The Music Stops for HMV in Hong Kong

(Bloomberg) -- HMV Retail, part of what was once the U.K.’s biggest seller of music and movies, will wind up its stores in Hong Kong after a quarter century as the rise of streaming services from Spotify Technology SA and Netflix Inc. make CDs and DVDs obsolete.

The chain’s owner, HMV Digital China Group Ltd., said in a statement on Tuesday that it appointed liquidators for the unit. The decision came after the music-store chain, known for its logo of a cock-eared dog listening to a gramophone, defaulted on various payments and became insolvent, it said. Besides stagnant sales of CDs and DVDs, HMV blamed the popularity of Apple Inc.’s AirPods for sapping demand of the retailer’s best-selling earphones.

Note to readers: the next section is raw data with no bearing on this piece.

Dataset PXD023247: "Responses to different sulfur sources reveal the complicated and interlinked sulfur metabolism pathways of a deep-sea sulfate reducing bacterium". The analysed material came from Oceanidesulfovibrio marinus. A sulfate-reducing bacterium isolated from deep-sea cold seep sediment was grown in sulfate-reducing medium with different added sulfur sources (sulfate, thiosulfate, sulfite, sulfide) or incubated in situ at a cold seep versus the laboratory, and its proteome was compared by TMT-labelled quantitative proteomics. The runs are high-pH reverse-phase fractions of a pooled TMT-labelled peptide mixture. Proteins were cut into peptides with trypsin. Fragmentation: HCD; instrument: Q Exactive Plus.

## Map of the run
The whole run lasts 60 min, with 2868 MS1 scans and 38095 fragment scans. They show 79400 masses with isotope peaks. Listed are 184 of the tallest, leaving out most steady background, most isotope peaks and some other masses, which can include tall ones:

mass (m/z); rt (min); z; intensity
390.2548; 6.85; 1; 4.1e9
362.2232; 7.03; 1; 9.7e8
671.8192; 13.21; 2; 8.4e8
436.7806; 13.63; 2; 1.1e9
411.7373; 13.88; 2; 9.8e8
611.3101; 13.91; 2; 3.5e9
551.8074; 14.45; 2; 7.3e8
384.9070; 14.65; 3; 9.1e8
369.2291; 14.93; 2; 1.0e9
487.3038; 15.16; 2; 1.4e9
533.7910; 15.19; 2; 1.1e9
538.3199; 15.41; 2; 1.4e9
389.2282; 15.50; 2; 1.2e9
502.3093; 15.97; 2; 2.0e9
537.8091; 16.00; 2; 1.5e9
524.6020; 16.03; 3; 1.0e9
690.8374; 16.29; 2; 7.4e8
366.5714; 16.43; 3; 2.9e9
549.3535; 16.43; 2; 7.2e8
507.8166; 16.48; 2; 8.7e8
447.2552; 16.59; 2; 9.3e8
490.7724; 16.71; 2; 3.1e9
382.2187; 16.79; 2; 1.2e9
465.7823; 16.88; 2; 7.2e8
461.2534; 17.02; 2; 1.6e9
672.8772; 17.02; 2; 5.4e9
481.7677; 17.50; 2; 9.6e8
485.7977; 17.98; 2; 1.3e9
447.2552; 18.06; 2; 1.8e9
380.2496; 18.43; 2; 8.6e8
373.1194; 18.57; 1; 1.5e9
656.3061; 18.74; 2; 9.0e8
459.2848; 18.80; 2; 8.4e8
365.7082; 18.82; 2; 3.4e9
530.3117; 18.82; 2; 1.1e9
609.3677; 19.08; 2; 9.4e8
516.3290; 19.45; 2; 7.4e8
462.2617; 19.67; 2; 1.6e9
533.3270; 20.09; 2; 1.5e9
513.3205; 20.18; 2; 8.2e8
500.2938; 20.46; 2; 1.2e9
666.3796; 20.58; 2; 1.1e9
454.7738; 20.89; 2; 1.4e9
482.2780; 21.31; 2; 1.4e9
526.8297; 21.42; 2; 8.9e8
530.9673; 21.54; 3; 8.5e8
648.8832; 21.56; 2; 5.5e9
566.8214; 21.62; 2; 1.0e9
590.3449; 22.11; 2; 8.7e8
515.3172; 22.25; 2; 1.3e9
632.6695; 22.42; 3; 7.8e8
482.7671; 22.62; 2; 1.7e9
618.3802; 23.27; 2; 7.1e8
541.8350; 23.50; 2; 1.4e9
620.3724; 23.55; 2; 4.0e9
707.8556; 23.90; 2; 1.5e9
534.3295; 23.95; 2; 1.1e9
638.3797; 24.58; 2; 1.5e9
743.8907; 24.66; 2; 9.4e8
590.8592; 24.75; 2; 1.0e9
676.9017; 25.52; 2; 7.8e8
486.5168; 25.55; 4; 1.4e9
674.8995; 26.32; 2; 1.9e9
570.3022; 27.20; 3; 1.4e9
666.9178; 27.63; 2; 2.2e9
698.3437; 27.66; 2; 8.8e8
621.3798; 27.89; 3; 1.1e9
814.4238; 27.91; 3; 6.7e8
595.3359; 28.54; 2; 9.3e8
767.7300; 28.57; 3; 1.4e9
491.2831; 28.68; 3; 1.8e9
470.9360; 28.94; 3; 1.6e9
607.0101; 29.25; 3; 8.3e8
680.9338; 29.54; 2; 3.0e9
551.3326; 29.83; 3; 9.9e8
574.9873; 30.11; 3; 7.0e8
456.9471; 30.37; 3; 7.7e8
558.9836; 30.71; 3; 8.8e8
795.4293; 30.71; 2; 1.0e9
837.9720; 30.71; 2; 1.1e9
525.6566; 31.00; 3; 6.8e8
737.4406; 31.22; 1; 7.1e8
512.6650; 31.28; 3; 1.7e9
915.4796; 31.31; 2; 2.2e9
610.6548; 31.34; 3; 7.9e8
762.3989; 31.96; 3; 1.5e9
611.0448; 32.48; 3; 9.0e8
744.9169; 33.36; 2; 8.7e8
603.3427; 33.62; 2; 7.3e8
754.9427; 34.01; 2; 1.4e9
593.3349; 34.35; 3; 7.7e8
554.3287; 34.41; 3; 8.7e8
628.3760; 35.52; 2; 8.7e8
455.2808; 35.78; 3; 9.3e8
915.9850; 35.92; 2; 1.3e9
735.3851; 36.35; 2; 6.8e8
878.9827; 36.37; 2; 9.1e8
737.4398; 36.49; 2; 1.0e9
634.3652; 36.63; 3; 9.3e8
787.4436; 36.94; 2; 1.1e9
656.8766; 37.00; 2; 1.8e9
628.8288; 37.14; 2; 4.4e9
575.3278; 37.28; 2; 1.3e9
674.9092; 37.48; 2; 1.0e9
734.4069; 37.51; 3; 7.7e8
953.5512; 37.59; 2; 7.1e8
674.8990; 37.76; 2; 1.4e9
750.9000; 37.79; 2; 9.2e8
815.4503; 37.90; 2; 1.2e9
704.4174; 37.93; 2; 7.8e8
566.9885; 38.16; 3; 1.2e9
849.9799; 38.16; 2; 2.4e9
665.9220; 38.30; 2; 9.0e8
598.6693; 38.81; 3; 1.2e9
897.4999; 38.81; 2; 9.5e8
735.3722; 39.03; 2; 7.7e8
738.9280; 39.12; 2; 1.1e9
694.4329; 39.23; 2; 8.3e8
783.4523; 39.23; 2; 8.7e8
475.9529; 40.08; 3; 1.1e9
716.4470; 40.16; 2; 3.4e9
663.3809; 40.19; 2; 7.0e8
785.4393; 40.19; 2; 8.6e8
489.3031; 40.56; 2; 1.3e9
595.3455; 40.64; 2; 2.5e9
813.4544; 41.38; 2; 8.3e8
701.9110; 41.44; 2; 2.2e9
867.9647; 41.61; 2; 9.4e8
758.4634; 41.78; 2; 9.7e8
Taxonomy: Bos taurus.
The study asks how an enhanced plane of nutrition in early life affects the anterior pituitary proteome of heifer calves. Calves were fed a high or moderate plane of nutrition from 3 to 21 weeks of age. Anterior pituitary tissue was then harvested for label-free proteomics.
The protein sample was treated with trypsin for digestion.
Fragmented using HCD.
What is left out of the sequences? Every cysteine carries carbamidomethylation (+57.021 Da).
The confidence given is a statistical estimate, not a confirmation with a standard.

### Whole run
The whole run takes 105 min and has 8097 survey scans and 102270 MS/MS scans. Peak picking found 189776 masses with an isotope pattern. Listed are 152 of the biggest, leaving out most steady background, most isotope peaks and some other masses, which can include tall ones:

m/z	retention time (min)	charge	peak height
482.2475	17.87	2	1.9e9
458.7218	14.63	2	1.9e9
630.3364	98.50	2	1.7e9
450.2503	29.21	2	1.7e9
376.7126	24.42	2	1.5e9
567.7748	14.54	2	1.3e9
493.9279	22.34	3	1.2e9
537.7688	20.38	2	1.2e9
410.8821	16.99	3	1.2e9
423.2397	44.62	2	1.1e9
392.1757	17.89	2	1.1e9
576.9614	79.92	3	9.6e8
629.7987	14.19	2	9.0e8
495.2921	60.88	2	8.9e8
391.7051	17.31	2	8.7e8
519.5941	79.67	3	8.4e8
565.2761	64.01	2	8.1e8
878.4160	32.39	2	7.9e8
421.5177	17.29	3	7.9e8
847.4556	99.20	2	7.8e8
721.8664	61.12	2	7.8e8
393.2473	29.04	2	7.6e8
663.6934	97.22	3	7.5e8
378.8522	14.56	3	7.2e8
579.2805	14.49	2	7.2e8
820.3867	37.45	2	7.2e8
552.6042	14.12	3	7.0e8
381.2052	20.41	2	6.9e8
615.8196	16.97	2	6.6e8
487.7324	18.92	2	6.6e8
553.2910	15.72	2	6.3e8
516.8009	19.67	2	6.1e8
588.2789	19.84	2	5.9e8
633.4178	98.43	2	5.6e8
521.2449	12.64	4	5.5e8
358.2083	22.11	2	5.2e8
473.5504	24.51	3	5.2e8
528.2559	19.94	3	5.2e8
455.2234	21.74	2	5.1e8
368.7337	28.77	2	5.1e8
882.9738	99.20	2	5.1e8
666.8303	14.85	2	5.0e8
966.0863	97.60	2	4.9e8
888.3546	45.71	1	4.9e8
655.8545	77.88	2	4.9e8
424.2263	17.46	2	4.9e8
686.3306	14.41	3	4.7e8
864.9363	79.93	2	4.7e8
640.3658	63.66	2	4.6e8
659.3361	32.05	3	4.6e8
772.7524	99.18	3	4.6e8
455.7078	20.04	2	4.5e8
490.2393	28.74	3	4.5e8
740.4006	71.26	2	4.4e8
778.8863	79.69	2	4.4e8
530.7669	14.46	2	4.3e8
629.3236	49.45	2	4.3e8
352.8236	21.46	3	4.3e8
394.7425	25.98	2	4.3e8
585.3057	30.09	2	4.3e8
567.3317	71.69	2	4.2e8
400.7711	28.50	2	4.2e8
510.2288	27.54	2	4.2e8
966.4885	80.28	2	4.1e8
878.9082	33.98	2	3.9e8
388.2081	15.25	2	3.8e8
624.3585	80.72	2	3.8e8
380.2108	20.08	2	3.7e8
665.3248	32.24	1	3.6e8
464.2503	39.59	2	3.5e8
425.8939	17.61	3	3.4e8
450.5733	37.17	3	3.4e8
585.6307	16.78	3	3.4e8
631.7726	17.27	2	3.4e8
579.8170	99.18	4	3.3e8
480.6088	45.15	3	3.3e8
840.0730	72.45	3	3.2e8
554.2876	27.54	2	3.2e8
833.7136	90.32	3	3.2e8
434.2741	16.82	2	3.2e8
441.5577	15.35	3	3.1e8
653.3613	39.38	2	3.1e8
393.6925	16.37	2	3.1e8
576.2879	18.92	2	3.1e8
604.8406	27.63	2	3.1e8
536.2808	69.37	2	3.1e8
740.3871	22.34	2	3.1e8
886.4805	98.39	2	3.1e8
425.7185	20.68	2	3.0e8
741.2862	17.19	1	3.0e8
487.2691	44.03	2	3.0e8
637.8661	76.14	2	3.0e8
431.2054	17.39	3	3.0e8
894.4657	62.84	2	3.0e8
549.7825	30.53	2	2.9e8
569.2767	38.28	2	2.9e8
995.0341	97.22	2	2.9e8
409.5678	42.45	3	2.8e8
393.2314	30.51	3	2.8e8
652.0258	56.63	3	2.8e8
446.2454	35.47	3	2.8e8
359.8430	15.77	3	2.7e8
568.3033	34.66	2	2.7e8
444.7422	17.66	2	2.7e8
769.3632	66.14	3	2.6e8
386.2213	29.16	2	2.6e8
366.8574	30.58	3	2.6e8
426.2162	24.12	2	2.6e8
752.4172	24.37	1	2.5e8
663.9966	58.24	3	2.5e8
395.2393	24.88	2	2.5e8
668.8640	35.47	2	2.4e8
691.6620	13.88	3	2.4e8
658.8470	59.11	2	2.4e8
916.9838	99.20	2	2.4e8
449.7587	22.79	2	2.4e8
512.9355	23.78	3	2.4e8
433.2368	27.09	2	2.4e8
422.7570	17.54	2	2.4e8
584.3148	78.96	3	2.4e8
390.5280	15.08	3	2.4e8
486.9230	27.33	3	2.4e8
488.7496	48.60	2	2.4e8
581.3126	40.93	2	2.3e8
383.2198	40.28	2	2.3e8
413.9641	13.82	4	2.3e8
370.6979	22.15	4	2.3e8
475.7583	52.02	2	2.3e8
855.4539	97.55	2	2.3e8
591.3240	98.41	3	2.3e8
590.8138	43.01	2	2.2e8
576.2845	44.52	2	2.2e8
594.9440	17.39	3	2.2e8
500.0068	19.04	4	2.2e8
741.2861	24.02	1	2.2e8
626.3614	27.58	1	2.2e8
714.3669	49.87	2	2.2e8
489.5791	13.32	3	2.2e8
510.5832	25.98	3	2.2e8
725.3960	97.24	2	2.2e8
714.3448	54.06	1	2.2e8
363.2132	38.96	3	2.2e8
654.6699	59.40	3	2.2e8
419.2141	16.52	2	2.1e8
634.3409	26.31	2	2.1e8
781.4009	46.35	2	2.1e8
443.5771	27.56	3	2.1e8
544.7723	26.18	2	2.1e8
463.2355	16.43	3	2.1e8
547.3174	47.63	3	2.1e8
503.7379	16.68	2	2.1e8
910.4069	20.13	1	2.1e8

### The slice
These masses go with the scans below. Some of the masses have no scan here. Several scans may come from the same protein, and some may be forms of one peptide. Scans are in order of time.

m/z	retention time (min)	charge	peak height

Read more: HMV Digital Slumps 90% in Two Days on Business Woes, Unpaid Rent

The retailer has "faced numerous struggles and ups and downs, witnessing the rise of the record industry and the heyday of CD, VCD and DVD home entertainment systems; but as time changes, the global development of information and economic climate have also changed," HMV said in its statement. Ultimately, the company was “unable to escape from the crushing force of the wheel of history.”

Liquidators will seek to bring in new investors to re-start HMV Retail’s operations, according to the filing. The retailer’s demise in Hong Kong comes five years after former U.K. parent HMV Group Plc, which once boasted a multibillion-dollar market value, filed for bankruptcy. HMV Retail shut down all its 102 stores in Canada last year.

HMV Digital shares fell as much as 21 percent in Hong Kong on Tuesday.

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